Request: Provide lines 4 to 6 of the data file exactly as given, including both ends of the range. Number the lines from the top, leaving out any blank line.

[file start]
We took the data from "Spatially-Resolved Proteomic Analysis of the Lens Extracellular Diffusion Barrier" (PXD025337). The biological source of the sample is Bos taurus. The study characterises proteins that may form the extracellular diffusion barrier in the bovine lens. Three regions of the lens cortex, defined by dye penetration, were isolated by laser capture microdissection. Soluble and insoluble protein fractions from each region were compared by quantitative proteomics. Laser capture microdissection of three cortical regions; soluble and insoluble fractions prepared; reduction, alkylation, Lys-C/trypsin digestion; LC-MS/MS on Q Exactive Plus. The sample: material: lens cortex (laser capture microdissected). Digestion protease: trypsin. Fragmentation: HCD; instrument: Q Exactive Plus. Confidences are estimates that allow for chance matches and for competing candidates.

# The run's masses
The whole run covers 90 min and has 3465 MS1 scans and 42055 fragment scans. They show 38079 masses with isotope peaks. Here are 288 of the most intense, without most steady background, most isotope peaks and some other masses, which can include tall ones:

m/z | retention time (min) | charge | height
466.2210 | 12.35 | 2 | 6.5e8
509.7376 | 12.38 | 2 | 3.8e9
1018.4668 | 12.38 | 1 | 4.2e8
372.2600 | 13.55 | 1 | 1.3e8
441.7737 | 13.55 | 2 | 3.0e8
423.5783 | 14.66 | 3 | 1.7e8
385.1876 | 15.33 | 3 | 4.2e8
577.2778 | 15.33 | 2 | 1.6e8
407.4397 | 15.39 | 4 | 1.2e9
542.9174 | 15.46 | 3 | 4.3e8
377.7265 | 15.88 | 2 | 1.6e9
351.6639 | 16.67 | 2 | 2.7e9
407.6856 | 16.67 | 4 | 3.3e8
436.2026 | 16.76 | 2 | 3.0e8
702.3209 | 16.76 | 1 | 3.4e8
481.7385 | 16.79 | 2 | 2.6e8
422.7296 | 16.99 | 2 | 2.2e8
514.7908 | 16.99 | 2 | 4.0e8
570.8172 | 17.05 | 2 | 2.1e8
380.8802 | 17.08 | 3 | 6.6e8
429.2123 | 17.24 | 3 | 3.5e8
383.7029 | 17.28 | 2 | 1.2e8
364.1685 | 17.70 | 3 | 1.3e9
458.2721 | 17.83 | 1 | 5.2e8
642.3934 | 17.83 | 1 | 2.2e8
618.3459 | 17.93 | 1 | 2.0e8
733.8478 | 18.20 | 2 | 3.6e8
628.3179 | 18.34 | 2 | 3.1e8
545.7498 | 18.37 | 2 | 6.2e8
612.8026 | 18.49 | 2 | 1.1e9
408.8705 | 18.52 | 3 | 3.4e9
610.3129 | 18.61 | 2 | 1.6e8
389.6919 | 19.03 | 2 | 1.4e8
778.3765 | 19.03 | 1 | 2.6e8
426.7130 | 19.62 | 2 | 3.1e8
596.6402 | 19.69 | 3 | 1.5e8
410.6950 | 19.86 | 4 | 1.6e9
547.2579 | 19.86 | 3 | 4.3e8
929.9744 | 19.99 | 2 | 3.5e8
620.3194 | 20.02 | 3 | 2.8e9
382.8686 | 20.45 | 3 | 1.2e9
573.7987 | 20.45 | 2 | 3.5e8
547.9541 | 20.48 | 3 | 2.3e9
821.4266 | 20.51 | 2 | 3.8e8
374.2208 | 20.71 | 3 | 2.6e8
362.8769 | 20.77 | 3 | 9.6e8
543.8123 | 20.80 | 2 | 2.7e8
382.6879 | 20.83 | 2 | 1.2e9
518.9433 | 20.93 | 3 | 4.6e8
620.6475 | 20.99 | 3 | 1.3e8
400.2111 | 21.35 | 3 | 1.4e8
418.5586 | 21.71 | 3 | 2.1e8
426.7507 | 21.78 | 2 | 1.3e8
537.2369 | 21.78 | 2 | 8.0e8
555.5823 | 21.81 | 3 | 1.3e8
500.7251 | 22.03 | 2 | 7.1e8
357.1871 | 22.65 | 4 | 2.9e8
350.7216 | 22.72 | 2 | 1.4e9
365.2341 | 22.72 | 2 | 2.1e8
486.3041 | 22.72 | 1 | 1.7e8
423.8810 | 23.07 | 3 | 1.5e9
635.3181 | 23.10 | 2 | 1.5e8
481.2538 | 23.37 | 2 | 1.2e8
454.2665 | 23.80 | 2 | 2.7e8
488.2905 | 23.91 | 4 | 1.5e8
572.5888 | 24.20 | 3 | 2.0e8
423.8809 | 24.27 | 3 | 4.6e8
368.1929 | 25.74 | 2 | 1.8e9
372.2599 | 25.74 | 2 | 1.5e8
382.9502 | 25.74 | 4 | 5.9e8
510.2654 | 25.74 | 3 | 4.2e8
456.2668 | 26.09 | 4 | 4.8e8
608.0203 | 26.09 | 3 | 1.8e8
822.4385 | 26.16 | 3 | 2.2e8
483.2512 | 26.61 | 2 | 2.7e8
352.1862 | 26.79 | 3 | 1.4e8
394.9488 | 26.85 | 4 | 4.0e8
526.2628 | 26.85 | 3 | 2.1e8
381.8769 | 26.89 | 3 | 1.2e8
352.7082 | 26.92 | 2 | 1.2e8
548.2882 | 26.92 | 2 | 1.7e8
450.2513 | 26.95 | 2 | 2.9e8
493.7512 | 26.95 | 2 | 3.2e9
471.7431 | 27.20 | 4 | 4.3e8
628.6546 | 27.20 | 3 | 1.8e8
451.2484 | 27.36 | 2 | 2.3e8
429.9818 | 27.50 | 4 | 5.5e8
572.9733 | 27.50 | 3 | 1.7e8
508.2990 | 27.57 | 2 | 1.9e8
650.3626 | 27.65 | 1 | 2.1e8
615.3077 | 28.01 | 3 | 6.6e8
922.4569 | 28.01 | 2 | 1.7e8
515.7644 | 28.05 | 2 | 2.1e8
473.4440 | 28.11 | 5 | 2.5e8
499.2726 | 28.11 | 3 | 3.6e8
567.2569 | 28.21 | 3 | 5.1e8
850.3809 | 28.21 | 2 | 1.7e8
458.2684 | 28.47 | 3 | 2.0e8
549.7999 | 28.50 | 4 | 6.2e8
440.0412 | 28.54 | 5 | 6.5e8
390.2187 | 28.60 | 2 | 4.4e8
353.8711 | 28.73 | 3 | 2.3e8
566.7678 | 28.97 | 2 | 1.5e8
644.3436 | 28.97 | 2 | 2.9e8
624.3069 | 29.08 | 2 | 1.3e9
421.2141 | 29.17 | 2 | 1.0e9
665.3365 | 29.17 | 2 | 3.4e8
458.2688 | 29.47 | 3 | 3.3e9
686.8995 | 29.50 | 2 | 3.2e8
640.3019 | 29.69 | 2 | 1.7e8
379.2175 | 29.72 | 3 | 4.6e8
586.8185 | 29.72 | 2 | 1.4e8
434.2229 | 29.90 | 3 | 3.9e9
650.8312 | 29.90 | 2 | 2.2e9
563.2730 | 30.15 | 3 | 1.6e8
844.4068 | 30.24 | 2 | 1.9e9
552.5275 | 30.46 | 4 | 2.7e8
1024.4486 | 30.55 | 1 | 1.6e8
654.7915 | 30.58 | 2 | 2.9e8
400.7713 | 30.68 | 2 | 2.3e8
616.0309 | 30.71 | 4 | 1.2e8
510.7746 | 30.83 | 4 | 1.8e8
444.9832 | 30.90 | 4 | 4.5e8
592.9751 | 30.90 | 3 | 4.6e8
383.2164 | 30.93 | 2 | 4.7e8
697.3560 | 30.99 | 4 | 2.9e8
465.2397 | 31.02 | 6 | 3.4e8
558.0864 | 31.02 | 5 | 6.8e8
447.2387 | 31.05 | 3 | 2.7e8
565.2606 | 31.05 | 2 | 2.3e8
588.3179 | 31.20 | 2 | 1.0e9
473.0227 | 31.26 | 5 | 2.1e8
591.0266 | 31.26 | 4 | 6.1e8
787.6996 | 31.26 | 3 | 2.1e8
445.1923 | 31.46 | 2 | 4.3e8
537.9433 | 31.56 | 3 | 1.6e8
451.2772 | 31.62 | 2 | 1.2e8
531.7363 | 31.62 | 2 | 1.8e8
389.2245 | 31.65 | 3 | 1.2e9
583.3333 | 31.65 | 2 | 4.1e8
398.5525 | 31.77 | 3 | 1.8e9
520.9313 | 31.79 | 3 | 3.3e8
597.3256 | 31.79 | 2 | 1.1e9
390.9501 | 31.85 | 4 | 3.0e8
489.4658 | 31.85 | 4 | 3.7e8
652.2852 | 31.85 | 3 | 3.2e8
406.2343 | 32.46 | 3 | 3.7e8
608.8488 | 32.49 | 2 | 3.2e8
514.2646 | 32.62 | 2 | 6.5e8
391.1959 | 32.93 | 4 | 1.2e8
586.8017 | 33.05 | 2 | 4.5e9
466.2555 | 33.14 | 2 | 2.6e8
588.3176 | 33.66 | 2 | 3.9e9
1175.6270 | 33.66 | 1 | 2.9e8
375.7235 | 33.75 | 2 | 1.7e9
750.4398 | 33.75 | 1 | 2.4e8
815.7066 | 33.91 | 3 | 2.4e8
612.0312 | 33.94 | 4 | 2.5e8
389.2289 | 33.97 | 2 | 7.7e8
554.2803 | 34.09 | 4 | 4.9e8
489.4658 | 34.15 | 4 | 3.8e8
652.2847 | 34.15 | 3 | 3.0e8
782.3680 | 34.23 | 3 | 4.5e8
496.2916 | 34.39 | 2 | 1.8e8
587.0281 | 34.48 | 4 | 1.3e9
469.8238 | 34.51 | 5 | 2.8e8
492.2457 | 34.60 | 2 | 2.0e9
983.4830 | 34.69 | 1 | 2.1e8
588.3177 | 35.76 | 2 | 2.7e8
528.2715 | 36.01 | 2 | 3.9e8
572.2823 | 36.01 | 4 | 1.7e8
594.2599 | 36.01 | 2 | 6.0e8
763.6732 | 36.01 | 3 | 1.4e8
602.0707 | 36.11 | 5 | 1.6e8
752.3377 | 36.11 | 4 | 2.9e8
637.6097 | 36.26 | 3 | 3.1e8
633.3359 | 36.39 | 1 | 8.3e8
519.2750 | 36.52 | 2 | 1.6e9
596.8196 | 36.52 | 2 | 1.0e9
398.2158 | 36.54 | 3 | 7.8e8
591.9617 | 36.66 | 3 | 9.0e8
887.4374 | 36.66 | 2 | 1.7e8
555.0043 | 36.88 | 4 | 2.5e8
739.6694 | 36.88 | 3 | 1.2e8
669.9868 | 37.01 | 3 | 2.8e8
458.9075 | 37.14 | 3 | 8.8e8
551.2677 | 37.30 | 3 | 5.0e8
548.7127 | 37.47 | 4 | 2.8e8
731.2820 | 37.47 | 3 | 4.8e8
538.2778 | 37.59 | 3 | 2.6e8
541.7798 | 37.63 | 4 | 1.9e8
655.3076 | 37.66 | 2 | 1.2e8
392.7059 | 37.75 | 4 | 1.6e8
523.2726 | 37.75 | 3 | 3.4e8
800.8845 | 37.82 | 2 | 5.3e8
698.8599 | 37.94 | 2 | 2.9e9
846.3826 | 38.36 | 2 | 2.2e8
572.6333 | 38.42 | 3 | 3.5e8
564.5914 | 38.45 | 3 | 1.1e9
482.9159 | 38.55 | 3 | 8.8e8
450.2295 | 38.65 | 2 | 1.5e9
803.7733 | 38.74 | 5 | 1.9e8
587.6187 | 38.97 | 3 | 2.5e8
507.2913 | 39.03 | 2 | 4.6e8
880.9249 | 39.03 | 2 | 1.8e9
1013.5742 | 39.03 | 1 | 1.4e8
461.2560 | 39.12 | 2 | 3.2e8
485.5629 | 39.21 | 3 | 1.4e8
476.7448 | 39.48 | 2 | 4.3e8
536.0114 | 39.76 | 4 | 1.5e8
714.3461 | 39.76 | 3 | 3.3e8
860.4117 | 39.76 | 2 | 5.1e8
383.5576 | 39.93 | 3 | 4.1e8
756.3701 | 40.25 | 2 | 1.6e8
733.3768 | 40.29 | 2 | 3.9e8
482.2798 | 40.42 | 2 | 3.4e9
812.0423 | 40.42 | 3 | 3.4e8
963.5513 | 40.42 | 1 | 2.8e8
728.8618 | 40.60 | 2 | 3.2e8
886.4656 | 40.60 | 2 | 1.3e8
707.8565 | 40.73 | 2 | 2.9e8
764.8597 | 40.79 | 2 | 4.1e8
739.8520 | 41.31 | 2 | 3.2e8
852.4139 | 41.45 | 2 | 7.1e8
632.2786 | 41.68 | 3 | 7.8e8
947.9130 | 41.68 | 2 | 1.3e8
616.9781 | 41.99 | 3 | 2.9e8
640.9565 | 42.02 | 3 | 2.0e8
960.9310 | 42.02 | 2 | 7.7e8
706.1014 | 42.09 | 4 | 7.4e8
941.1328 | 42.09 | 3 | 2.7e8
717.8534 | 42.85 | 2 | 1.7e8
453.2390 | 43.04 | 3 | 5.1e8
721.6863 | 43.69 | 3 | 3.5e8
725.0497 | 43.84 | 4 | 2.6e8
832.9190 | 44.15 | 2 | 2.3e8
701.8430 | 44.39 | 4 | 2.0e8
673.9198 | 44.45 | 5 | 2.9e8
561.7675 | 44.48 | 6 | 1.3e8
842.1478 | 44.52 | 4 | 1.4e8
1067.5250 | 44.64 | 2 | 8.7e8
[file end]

m/z | retention time (min) | charge | height
466.2210 | 12.35 | 2 | 6.5e8
509.7376 | 12.38 | 2 | 3.8e9